The planning rules Rachel Reeves is promising to change

In her first speech as chancellor, Rachel Reeves announced a radical overhaul of the planning system.

Britain's Chancellor of the Exchequer Rachel Reeves delivers a speech at the Treasury, to an audience of leading business figures and senior stakeholders, announcing the first steps the new Labour Government will take to deliver economic growth, in London on July 8, 2024. (Photo by Jonathan Brady / POOL / AFP) (Photo by JONATHAN BRADY/POOL/AFP via Getty Images)
Chancellor Rachel Reeves delivers her speech at the treasury. (AFP via Getty Images)

Rachel Reeves used her first speech as chancellor to outline the new Labour's government's plan to kickstart the economy.

She announced a range of measures on Monday, several based around planning reform, in an effort to promote growth and "fix Britain's foundations" - funded largely by private investment.

Reeves vowed that the government would reform the planning system to "deliver the infrastructure that our country needs" and help families on to the property ladder.

One of the more eye catching announcements was bringing an immediate end to the restrictions on building new onshore wind farms.

It reverses measures brought in for England by the Conservatives in 2015 under then prime minister David Cameron. She also said that decisions on new onshore wind developments would be taken at a national level rather than locally, branding the previous ban "absurd".

Watch: Chancellor Rachel Reeves says 'We will get Britain building again'

The move is part of an overhaul of the National Planning Policy Framework, which she said would be complete by the end of the month.

She said: "As of today, we are ending the absurd ban on new onshore wind in England. We will also go further and consult on bringing onshore wind back into the nationally significant infrastructure projects regime, meaning decisions on large developments will be taken nationally, not locally.”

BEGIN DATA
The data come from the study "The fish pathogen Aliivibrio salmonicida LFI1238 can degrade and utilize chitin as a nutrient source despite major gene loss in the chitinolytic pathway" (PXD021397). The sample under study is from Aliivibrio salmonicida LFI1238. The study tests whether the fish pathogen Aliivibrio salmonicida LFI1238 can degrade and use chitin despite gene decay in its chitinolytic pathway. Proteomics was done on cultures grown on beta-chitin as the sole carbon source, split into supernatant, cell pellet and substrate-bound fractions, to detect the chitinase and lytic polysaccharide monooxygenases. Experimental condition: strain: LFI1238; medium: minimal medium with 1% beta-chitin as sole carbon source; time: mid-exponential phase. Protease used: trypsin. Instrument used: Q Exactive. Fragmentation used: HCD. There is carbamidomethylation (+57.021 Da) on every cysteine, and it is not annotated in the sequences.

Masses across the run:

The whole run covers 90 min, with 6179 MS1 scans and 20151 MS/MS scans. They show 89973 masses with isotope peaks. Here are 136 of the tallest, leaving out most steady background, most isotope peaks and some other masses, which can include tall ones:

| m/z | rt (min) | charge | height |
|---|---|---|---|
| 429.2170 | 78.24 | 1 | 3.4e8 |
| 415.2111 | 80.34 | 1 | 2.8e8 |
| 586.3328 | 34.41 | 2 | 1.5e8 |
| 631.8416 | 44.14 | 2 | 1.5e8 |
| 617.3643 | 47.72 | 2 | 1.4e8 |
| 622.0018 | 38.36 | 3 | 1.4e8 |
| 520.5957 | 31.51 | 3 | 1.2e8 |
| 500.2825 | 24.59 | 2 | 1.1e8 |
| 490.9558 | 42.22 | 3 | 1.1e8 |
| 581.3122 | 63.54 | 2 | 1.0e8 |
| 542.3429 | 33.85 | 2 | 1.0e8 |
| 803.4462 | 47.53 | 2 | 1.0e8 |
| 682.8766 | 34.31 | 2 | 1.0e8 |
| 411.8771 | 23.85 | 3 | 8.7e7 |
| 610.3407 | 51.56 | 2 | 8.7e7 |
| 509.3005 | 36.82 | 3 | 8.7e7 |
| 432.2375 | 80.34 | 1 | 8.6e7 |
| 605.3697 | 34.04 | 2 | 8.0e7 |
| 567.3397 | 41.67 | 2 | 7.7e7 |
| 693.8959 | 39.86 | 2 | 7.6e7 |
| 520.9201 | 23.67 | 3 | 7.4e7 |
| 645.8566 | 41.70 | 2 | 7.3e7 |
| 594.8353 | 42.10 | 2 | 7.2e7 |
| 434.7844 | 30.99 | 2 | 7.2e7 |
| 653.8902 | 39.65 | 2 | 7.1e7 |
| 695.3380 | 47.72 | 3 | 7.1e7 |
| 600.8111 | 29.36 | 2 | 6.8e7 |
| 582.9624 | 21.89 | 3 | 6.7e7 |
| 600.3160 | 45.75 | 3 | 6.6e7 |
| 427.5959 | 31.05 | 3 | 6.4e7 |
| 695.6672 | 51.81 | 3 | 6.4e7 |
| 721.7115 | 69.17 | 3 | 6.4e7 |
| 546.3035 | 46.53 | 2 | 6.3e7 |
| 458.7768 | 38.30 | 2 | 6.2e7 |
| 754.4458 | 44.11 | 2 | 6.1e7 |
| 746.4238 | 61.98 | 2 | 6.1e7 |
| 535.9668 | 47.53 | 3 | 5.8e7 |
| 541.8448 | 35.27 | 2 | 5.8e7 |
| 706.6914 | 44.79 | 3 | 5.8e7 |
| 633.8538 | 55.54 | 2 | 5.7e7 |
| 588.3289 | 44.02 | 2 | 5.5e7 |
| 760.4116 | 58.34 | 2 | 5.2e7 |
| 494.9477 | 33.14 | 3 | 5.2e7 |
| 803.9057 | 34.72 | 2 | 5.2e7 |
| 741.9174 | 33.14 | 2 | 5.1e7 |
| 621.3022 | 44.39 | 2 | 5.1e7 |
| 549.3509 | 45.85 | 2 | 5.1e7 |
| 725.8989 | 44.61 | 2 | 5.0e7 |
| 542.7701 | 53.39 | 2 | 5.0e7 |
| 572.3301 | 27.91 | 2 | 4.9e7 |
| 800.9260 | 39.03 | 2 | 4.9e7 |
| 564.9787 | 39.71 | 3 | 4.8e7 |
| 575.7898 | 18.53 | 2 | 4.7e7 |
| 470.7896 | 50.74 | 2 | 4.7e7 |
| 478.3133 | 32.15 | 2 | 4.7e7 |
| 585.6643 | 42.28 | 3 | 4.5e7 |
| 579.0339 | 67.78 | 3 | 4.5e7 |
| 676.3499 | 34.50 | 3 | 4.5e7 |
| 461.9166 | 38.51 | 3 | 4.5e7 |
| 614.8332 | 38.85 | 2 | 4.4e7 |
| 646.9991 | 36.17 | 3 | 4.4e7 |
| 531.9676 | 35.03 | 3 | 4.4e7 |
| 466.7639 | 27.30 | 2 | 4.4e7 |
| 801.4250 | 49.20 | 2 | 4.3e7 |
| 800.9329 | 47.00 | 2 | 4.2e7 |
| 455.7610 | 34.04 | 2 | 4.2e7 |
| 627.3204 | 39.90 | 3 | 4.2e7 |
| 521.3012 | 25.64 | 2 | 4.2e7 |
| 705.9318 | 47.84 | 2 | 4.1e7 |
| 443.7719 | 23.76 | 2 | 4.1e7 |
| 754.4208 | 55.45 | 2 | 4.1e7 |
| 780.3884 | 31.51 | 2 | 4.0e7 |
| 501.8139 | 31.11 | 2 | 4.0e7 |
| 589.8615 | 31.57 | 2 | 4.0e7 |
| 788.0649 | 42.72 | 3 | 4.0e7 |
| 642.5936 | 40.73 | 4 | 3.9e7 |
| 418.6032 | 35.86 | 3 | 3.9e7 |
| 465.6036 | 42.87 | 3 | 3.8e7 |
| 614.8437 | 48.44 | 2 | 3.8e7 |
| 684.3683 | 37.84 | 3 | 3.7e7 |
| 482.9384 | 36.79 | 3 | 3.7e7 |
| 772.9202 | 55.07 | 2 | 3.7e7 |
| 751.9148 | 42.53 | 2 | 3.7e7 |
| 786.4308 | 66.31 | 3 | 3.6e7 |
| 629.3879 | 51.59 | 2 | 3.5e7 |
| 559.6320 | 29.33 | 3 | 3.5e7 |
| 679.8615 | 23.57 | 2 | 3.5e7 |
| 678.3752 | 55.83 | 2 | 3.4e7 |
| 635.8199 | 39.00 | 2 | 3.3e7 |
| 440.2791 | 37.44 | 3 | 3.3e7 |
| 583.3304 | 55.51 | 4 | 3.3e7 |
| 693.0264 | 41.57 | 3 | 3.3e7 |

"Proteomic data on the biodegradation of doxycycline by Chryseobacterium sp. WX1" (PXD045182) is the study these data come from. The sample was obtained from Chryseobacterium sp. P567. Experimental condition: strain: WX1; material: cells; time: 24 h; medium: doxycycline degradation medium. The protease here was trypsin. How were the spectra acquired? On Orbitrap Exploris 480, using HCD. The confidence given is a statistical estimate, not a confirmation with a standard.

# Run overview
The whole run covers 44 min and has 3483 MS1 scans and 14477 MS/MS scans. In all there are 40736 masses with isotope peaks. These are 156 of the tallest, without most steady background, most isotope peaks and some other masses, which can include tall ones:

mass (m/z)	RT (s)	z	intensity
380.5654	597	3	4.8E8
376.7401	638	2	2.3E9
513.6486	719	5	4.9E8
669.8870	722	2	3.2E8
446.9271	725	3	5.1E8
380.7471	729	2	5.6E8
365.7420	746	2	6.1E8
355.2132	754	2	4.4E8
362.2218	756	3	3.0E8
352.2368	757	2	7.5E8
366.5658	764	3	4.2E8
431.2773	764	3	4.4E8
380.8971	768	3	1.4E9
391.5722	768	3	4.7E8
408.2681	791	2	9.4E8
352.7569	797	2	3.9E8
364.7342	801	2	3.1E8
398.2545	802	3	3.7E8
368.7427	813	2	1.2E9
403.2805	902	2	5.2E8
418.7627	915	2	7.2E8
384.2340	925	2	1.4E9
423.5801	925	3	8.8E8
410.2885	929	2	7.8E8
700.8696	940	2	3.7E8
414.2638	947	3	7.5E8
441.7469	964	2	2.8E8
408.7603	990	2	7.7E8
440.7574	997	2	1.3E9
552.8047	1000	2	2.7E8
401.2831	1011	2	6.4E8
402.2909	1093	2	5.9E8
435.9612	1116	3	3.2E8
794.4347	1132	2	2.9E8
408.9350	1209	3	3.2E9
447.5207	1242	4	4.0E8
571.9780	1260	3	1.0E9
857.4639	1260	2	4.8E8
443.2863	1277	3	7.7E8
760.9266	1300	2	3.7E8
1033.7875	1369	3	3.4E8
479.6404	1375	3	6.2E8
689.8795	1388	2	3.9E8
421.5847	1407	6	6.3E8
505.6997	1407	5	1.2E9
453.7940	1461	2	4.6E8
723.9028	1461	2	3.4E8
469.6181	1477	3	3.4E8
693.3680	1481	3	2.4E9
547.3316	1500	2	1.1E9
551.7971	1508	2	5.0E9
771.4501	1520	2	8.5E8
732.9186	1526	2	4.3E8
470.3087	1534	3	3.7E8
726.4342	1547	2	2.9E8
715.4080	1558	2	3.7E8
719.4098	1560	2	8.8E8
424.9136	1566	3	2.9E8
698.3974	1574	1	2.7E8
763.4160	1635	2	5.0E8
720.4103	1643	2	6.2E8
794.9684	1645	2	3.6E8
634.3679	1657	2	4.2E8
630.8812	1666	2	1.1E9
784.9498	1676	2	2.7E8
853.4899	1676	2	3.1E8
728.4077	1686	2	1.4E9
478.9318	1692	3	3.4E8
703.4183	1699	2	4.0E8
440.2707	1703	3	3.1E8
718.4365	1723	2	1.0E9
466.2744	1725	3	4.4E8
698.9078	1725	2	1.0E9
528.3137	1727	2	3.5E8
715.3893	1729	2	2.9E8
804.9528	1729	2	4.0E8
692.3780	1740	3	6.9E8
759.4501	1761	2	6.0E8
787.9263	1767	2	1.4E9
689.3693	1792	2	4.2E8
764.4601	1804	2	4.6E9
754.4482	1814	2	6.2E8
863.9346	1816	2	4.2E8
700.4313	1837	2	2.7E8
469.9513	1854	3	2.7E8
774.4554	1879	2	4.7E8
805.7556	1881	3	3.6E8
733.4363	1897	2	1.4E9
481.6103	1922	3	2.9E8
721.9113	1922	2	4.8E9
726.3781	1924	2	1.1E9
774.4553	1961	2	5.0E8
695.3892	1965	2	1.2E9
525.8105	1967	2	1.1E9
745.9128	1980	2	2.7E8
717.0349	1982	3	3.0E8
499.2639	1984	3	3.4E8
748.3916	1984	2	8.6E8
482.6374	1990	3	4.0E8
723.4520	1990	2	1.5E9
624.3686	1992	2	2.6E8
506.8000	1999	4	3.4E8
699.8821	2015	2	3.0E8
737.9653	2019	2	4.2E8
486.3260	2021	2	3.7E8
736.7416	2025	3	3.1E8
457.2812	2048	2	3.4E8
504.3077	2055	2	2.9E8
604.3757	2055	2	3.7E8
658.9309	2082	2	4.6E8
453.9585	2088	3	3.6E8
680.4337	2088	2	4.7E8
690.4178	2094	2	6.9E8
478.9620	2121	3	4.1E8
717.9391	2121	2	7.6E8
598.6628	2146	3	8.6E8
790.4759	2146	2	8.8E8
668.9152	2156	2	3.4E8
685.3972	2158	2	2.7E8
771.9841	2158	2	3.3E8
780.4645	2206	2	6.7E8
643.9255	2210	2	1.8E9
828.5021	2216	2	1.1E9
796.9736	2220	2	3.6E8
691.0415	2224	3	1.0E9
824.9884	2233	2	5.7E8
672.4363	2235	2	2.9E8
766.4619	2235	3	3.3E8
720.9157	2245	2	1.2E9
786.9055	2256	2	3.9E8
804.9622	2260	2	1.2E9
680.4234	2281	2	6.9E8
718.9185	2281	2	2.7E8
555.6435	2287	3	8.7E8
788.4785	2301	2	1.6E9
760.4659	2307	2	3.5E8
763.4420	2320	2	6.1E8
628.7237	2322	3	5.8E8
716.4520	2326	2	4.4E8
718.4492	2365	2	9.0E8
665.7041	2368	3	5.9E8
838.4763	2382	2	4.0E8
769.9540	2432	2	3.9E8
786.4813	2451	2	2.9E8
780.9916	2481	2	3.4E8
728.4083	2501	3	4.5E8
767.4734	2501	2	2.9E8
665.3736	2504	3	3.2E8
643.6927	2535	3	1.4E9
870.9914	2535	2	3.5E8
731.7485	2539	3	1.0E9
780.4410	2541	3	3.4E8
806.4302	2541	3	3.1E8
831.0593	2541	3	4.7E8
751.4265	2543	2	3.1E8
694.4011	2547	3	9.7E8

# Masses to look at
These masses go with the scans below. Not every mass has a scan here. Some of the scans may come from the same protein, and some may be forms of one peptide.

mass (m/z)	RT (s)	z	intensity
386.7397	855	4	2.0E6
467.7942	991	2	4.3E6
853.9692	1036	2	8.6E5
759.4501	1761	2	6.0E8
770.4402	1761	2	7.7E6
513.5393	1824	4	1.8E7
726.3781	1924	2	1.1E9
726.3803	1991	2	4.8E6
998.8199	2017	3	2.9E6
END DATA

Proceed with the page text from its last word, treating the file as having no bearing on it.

The chancellor's speech contained a number of pledges on housing, as part of Labour's manifesto promise to build 1.5 million new homes over the next five years.

This will involve the establishment of a new housing task force that will tackle stalled housing schemes across the country. Reeves said: "We will create a new task force to accelerate stalled housing sites in our country. Beginning with Liverpool central docks, Worcester Parkway, Northstowe and Langley Sutton Coldfield - representing more than 14,000 homes."

Separately, planning appeals for two data centres in Buckinghamshire and Hertfordshire are being reconsidered by deputy prime minister Angela Rayner, Reeves said.

In an indication of the challenges that lay ahead for Labour, one local Conservative MP has already complained about what he claims is the government's "top down approach".

Nigel Huddleston, Conservative MP for Droitwich and Evesham, said: "The local voice should not be ignored. While we all know we need more housing, it has to be in the right place, on the right scale and with appropriate supporting infrastructure."

Reeves committed the government to employing 300 new planning officers across the country to help local councils speed up the building process.

She said the government is not giving a “green light” to any kind of housing development.

She added: “We are not going to be in the business of building those homes directly. We need the construction sector, the housebuilding sector, to build those homes. We are not going to let people off the hook, we want affordable housing and we want housing for social rent as well. That is an important part of the mix."